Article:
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News in Brief

City slated to pass Canary Action PlanASPEN The city of Aspen will likely approve the Canary Action Plan on Tuesday. The plan sets goals of reducing Aspen’s greenhouse gas emissions by 30 percent of 2004 levels by 2020, and 80 percent by 2050. The city is addressing climate change through its Canary Initiative, which it launched in 2005. Until now, the Canary Initiative has focused mostly on studying the problem and educating the public. The action plan is supposed to set goals and provide means to reduce emissions that are primary contributors to global warming.City Council has agreed on major parts of the Canary Initiative Action Plan, which outlines goals and objectives for reducing the city’s greenhouse gas emissions – Aspen’s are nearly double the national average. The goal the city set – reducing 80 percent of emissions by 2050 – is aggressive.The city made changes to the action plan during the latest city council work session. One such change involves a controversial outdoor fire hearth fueled by natural gas. The city had originally planned to turn off the hearth and heaters until it achieves a 30 percent reduction of emissions but decided instead to explore the feasibility of turning the hearth into an “alternative fuel demonstration project.”The city also changed a requirement in the draft plan that all food the city government purchases travel 500 miles or less; the new goal is to “educate City staff and the community on the global warming impacts of the industrialized food supply chain and encourage the cultivation and purchase of locally produced foods.”The city recently hired a new global warming manager to facilitate the action side of the Canary Initiative. The manager, Kimberly Peterson, starts in June at a salary of $75,500. (Joel Stonington)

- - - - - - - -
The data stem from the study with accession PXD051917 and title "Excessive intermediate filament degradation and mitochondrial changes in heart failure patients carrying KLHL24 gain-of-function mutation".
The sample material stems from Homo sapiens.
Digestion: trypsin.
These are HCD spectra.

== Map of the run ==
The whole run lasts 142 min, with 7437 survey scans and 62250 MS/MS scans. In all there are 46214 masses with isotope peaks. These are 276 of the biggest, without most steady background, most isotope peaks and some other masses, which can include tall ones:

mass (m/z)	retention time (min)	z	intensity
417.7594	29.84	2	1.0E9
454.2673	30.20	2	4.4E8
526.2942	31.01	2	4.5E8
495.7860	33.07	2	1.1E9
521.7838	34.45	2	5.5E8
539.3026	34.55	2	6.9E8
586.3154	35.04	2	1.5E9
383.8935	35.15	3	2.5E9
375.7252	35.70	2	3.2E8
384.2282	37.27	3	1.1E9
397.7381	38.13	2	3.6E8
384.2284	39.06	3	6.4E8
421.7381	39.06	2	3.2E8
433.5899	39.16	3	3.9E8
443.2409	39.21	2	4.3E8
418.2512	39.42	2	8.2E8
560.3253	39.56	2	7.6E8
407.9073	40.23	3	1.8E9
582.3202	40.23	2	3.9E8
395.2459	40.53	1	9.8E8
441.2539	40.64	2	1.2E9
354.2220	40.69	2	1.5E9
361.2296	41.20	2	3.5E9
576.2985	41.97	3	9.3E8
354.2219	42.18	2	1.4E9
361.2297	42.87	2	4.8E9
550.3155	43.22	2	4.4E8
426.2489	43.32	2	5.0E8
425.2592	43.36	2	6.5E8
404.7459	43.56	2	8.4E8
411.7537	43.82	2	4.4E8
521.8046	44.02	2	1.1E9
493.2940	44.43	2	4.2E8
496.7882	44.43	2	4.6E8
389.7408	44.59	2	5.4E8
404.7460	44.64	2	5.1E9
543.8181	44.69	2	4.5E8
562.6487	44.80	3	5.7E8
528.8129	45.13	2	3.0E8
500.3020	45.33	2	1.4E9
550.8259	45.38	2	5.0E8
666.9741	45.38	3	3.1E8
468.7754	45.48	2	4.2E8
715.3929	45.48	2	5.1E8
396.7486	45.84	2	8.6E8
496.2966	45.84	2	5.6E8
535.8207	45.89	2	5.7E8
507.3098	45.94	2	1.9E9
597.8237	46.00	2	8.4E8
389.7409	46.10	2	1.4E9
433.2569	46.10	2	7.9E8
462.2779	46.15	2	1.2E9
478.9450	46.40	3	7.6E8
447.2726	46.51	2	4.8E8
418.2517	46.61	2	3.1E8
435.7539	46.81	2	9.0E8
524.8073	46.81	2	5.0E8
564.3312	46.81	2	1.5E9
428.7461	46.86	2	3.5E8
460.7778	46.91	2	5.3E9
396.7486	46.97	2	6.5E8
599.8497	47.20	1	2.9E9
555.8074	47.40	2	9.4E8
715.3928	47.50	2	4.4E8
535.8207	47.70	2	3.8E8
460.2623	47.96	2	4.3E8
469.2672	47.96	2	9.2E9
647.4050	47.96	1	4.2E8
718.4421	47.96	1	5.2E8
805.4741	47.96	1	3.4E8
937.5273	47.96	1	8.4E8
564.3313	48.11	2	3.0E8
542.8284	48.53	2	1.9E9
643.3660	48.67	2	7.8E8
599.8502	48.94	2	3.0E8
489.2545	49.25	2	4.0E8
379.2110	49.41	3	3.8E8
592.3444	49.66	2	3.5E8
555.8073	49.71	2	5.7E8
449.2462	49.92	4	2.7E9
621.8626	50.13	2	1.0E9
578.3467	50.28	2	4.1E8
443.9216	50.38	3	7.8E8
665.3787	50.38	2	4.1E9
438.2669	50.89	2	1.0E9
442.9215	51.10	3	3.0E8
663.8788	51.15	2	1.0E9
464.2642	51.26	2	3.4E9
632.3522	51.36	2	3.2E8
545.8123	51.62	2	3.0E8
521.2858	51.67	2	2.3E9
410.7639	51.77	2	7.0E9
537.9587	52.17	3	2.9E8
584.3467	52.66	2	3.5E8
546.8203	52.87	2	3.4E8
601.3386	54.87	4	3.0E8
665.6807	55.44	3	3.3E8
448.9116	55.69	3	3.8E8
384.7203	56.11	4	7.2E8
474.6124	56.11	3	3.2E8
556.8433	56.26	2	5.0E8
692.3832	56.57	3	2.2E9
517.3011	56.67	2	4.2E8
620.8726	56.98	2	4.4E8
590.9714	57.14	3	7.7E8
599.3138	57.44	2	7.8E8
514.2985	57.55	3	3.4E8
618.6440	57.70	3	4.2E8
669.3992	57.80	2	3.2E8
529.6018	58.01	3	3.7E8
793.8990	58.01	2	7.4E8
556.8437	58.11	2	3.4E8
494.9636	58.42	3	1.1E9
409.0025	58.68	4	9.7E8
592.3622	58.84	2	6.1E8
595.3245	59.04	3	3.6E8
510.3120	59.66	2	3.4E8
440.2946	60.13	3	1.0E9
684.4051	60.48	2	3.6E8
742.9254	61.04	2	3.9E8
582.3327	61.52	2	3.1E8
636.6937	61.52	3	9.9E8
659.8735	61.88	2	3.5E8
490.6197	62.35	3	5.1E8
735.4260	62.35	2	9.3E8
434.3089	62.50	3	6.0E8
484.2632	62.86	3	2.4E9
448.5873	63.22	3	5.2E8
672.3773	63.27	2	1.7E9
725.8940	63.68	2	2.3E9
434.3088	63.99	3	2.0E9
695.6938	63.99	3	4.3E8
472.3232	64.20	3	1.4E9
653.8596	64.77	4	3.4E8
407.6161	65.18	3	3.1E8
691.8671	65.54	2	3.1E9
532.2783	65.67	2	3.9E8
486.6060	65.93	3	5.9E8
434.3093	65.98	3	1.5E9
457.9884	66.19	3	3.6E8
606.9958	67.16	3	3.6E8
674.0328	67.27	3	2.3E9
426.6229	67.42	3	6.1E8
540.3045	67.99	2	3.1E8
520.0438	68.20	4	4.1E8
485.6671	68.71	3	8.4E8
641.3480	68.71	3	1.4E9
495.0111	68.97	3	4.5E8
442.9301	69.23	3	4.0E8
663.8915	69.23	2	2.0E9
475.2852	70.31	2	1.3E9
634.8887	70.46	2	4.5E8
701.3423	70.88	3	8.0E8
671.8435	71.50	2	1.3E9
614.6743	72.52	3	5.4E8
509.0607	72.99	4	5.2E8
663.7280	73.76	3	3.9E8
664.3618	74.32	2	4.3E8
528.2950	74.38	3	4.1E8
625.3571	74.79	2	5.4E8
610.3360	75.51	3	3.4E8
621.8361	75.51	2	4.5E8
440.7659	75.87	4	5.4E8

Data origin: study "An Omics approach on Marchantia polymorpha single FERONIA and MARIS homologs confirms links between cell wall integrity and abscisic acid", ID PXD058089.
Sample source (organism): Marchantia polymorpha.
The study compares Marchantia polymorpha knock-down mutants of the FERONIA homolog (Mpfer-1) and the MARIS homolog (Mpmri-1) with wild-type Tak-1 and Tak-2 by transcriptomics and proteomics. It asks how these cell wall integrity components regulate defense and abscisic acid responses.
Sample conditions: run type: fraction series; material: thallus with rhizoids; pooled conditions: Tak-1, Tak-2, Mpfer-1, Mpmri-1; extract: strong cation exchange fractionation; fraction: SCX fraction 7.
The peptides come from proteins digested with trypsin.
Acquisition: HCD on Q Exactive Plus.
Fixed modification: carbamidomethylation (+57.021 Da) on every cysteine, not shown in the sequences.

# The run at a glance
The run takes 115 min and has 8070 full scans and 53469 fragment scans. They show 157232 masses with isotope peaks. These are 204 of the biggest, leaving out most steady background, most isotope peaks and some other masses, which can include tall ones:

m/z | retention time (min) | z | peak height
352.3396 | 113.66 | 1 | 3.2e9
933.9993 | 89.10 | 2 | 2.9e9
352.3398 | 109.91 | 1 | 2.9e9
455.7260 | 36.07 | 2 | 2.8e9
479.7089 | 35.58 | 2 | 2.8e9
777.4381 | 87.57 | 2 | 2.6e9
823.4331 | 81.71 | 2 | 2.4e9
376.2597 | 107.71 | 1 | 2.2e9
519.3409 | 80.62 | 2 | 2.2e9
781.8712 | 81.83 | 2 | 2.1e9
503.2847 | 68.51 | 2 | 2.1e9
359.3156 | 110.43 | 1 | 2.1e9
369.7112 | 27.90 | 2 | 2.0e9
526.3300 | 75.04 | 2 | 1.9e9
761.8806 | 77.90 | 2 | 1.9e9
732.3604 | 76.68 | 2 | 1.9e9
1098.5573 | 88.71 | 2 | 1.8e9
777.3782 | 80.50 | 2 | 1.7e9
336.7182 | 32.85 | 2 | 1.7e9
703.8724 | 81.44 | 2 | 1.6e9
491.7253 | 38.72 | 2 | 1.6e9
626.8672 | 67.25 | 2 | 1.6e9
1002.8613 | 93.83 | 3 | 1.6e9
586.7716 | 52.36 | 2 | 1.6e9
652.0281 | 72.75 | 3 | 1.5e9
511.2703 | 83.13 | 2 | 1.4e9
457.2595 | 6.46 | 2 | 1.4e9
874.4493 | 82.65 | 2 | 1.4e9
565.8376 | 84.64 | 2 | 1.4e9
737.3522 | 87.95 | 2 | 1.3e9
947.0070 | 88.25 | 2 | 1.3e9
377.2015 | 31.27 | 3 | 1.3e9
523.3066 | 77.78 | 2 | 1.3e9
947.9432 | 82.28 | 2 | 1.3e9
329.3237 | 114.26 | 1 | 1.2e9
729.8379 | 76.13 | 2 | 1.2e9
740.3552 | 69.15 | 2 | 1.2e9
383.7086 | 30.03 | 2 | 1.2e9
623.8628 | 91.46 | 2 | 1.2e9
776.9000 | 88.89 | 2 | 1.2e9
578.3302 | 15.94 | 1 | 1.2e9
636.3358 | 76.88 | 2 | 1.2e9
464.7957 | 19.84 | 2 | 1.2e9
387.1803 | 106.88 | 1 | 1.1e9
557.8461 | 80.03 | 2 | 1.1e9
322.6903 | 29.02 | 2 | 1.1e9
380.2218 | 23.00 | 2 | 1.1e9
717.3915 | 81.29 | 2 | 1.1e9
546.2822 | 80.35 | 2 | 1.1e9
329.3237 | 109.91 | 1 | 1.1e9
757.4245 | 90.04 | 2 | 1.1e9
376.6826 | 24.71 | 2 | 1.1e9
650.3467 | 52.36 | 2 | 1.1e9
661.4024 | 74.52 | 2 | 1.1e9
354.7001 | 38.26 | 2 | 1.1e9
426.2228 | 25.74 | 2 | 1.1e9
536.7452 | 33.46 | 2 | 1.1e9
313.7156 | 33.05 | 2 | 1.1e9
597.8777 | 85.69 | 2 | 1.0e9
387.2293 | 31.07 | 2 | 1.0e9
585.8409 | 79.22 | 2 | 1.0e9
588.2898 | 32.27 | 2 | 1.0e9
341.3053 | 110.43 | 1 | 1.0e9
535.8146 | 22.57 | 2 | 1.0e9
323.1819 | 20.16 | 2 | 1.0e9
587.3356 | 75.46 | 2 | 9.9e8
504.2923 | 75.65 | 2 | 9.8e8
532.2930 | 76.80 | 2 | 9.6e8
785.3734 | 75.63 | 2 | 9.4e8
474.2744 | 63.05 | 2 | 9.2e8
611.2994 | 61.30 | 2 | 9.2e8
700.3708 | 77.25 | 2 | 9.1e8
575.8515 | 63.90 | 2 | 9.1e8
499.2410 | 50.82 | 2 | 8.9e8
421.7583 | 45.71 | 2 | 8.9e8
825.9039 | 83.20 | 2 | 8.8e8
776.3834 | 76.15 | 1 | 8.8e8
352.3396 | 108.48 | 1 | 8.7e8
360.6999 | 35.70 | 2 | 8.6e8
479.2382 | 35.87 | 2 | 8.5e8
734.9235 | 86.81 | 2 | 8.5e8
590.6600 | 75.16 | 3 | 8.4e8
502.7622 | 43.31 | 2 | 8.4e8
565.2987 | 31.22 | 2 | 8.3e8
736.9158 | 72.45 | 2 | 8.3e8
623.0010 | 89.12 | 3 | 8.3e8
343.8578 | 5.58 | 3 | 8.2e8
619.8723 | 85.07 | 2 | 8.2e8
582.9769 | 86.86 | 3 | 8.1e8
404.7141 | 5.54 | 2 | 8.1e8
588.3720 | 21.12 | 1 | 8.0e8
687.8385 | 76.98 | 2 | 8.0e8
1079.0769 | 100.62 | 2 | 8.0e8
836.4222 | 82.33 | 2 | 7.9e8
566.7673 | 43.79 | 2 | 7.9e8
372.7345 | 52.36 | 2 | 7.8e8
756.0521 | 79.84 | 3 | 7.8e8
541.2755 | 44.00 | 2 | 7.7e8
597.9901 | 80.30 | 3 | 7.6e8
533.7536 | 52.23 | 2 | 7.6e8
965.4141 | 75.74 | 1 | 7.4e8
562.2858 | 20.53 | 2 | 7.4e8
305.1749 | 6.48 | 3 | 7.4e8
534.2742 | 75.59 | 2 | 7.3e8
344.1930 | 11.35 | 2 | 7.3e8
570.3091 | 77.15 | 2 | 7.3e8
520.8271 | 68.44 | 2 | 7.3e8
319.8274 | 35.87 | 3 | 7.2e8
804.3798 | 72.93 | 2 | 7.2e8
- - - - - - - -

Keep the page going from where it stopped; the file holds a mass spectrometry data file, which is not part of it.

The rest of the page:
Keystone land trade back on trackSUMMIT COUNTY Summit County’s next big land swap is moving through a hush-hush phase, as the Forest Service and private interests try to assemble a puzzle of public and private lands near the same value.In a move it dubbed the “Snake River land exchange” the U.S. Forest Service could receive the the private 36-acre Chihuahua parcel along Peru Creek in exchange for a 20-acre tract at the base of Keystone Resort that has preliminary zoning approval (contingent on completion of the trade) for 24 single-family homes. The Forest Service will not release the formal appraised value of the Keystone parcel, but based on the price of other slopeside single-family homes at the resort, the value of any future development there could easily exceed $12 million by conservative estimates, according to a Keystone-area real estate broker.The trade has been in the works for about eight years, and Chihuahua owner Gary Miller feels certain he is nearing his goal of swapping his parcel for the Keystone base area land. (Summit Daily News)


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